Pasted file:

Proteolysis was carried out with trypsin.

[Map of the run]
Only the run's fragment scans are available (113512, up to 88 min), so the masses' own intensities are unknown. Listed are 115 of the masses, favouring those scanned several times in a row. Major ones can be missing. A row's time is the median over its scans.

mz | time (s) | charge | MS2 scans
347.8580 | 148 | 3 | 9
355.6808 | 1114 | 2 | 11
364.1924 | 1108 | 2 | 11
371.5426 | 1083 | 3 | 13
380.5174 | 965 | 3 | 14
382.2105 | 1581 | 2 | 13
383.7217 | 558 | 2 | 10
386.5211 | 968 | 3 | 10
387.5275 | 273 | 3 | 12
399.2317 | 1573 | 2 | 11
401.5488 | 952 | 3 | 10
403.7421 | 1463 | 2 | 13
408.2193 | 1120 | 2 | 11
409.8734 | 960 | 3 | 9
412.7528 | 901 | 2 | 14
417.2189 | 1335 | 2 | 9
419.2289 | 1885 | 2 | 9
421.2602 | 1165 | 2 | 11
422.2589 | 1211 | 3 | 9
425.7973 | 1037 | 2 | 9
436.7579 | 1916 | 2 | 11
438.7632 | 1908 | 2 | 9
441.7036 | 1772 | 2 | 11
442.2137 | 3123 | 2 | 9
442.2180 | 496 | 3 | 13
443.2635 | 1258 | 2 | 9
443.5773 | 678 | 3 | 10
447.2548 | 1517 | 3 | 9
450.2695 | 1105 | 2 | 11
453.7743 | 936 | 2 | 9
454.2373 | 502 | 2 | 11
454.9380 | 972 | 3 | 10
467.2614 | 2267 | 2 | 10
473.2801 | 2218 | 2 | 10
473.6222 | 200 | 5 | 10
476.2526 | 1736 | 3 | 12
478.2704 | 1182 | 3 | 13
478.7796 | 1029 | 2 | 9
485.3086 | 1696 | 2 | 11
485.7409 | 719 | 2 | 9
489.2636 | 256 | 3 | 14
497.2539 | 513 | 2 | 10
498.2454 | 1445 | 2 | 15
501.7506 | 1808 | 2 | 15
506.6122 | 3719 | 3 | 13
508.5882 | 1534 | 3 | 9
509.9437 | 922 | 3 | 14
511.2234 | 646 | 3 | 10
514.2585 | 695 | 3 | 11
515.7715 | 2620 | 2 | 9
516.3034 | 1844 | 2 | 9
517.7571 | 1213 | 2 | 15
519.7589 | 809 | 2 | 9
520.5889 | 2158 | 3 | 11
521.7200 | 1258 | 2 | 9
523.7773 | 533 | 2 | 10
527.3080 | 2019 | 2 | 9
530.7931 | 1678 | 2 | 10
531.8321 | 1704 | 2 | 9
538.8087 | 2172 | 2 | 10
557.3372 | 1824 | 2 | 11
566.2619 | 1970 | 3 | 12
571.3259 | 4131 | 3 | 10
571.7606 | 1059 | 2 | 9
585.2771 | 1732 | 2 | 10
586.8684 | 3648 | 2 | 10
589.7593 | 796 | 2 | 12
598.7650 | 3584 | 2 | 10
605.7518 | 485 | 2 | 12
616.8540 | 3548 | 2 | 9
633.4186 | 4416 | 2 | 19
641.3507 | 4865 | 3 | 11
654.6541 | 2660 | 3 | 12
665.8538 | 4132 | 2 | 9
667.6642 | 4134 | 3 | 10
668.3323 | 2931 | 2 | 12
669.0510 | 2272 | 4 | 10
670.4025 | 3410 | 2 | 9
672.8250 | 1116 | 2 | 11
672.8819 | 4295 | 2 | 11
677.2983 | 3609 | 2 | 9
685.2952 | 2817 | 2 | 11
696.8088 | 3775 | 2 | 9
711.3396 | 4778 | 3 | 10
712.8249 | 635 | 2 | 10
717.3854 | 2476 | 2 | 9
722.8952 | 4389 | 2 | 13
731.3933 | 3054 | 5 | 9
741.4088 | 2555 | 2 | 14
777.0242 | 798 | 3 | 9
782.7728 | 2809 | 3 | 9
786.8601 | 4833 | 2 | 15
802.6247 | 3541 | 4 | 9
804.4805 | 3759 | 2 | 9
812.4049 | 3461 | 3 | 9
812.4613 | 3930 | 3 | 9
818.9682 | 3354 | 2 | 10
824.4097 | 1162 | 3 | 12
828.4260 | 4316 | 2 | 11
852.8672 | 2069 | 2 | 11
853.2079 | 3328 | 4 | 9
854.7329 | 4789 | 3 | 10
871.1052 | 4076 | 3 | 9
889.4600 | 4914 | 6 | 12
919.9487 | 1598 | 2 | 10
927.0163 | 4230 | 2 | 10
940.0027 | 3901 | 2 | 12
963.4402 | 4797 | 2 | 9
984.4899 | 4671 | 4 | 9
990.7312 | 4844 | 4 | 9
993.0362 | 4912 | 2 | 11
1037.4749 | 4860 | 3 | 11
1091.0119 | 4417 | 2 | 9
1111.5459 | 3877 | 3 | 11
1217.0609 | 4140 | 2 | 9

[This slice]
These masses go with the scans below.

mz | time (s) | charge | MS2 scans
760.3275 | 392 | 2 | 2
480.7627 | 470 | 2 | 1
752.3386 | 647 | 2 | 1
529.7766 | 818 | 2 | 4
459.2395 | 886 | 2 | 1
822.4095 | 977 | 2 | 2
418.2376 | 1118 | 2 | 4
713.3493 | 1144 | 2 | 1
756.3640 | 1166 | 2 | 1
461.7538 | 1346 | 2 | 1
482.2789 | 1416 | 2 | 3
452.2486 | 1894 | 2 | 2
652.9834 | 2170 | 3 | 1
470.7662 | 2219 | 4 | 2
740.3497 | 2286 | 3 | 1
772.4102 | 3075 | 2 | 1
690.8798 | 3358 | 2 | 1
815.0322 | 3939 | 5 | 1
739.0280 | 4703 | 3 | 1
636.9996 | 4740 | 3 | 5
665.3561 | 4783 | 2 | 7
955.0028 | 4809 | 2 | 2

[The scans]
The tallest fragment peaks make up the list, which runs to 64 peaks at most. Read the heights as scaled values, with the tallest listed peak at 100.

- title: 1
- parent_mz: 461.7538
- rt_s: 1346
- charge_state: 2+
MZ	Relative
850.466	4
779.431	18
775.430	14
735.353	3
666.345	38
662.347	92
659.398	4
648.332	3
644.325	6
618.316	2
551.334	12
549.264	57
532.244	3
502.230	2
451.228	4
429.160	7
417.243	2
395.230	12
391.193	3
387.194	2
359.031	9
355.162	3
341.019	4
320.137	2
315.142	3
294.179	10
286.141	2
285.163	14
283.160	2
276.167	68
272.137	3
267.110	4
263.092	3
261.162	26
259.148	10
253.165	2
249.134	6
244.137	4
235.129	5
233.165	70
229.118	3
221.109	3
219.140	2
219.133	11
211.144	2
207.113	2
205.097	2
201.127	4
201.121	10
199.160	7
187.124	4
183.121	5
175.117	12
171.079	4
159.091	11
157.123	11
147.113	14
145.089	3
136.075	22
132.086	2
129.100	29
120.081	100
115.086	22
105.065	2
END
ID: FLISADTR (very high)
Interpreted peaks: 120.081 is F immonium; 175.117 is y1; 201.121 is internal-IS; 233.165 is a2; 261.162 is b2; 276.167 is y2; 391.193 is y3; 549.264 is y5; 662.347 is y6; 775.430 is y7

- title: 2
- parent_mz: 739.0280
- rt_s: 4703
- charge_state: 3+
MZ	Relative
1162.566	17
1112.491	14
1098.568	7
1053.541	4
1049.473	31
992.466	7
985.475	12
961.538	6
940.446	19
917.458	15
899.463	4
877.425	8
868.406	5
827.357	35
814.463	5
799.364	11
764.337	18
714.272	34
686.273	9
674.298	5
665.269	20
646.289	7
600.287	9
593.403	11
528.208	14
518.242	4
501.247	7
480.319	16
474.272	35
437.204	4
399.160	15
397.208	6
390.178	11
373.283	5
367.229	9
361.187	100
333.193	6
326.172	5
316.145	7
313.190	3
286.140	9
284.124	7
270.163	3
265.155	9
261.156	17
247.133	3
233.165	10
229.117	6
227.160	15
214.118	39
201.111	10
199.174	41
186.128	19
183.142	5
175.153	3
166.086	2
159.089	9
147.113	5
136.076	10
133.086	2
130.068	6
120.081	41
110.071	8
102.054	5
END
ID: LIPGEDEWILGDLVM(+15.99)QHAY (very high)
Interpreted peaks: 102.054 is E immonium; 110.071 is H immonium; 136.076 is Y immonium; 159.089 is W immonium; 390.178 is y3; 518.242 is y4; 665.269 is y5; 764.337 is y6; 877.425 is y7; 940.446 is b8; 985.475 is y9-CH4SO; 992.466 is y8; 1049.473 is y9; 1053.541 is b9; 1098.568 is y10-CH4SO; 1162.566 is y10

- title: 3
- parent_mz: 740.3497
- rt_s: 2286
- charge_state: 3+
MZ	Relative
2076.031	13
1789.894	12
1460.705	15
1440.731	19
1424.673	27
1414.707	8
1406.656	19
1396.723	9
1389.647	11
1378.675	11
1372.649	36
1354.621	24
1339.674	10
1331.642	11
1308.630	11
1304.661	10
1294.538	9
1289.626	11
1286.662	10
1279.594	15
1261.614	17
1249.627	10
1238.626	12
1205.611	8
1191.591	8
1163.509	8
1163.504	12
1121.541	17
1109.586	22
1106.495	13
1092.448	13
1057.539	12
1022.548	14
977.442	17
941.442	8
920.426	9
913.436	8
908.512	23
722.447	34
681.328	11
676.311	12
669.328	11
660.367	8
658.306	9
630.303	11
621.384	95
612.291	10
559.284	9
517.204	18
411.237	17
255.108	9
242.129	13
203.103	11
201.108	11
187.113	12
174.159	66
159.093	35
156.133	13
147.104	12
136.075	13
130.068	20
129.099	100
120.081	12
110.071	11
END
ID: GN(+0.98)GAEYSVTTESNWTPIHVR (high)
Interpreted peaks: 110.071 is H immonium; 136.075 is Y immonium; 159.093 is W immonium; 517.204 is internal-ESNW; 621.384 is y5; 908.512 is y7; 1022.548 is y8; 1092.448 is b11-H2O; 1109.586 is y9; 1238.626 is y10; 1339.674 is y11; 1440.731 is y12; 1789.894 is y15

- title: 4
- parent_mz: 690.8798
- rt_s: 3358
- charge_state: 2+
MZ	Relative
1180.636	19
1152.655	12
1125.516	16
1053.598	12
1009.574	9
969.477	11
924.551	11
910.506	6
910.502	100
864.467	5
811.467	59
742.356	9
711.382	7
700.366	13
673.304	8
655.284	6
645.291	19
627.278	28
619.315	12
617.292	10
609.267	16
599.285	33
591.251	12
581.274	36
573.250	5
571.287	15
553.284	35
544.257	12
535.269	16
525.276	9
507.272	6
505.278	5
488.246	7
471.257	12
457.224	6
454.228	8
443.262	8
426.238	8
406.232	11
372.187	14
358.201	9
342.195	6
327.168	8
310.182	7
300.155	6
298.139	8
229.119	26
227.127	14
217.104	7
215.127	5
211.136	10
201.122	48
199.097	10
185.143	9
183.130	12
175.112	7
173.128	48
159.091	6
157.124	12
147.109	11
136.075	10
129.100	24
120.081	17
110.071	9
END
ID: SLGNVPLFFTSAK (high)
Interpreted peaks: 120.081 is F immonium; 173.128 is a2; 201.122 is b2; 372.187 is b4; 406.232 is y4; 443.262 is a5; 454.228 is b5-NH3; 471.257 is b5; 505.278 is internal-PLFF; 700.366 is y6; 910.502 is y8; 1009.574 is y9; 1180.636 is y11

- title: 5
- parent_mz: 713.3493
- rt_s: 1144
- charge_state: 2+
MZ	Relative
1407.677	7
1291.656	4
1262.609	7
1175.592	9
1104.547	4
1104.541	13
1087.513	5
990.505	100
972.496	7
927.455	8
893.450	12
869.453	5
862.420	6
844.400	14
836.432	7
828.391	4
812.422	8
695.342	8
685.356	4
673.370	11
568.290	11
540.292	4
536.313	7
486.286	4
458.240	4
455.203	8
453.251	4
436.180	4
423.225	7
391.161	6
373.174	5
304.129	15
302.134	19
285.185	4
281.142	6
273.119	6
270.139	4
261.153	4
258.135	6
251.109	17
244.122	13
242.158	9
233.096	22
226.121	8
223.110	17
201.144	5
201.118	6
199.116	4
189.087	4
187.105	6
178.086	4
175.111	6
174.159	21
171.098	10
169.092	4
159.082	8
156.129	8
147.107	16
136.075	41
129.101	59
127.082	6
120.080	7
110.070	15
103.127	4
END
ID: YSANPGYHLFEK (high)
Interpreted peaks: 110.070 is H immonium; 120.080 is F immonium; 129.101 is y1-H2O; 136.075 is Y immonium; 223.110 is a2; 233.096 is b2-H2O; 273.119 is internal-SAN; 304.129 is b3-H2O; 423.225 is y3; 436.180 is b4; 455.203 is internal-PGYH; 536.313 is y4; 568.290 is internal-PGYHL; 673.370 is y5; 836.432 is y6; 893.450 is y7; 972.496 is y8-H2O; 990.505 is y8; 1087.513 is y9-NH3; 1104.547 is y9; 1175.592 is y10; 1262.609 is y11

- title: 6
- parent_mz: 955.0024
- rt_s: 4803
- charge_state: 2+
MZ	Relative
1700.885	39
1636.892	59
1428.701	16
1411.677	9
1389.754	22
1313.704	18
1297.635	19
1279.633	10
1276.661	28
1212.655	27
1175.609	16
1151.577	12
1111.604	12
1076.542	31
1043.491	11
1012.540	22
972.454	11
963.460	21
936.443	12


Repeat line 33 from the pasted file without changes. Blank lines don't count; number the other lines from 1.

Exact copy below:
450.2695 | 1105 | 2 | 11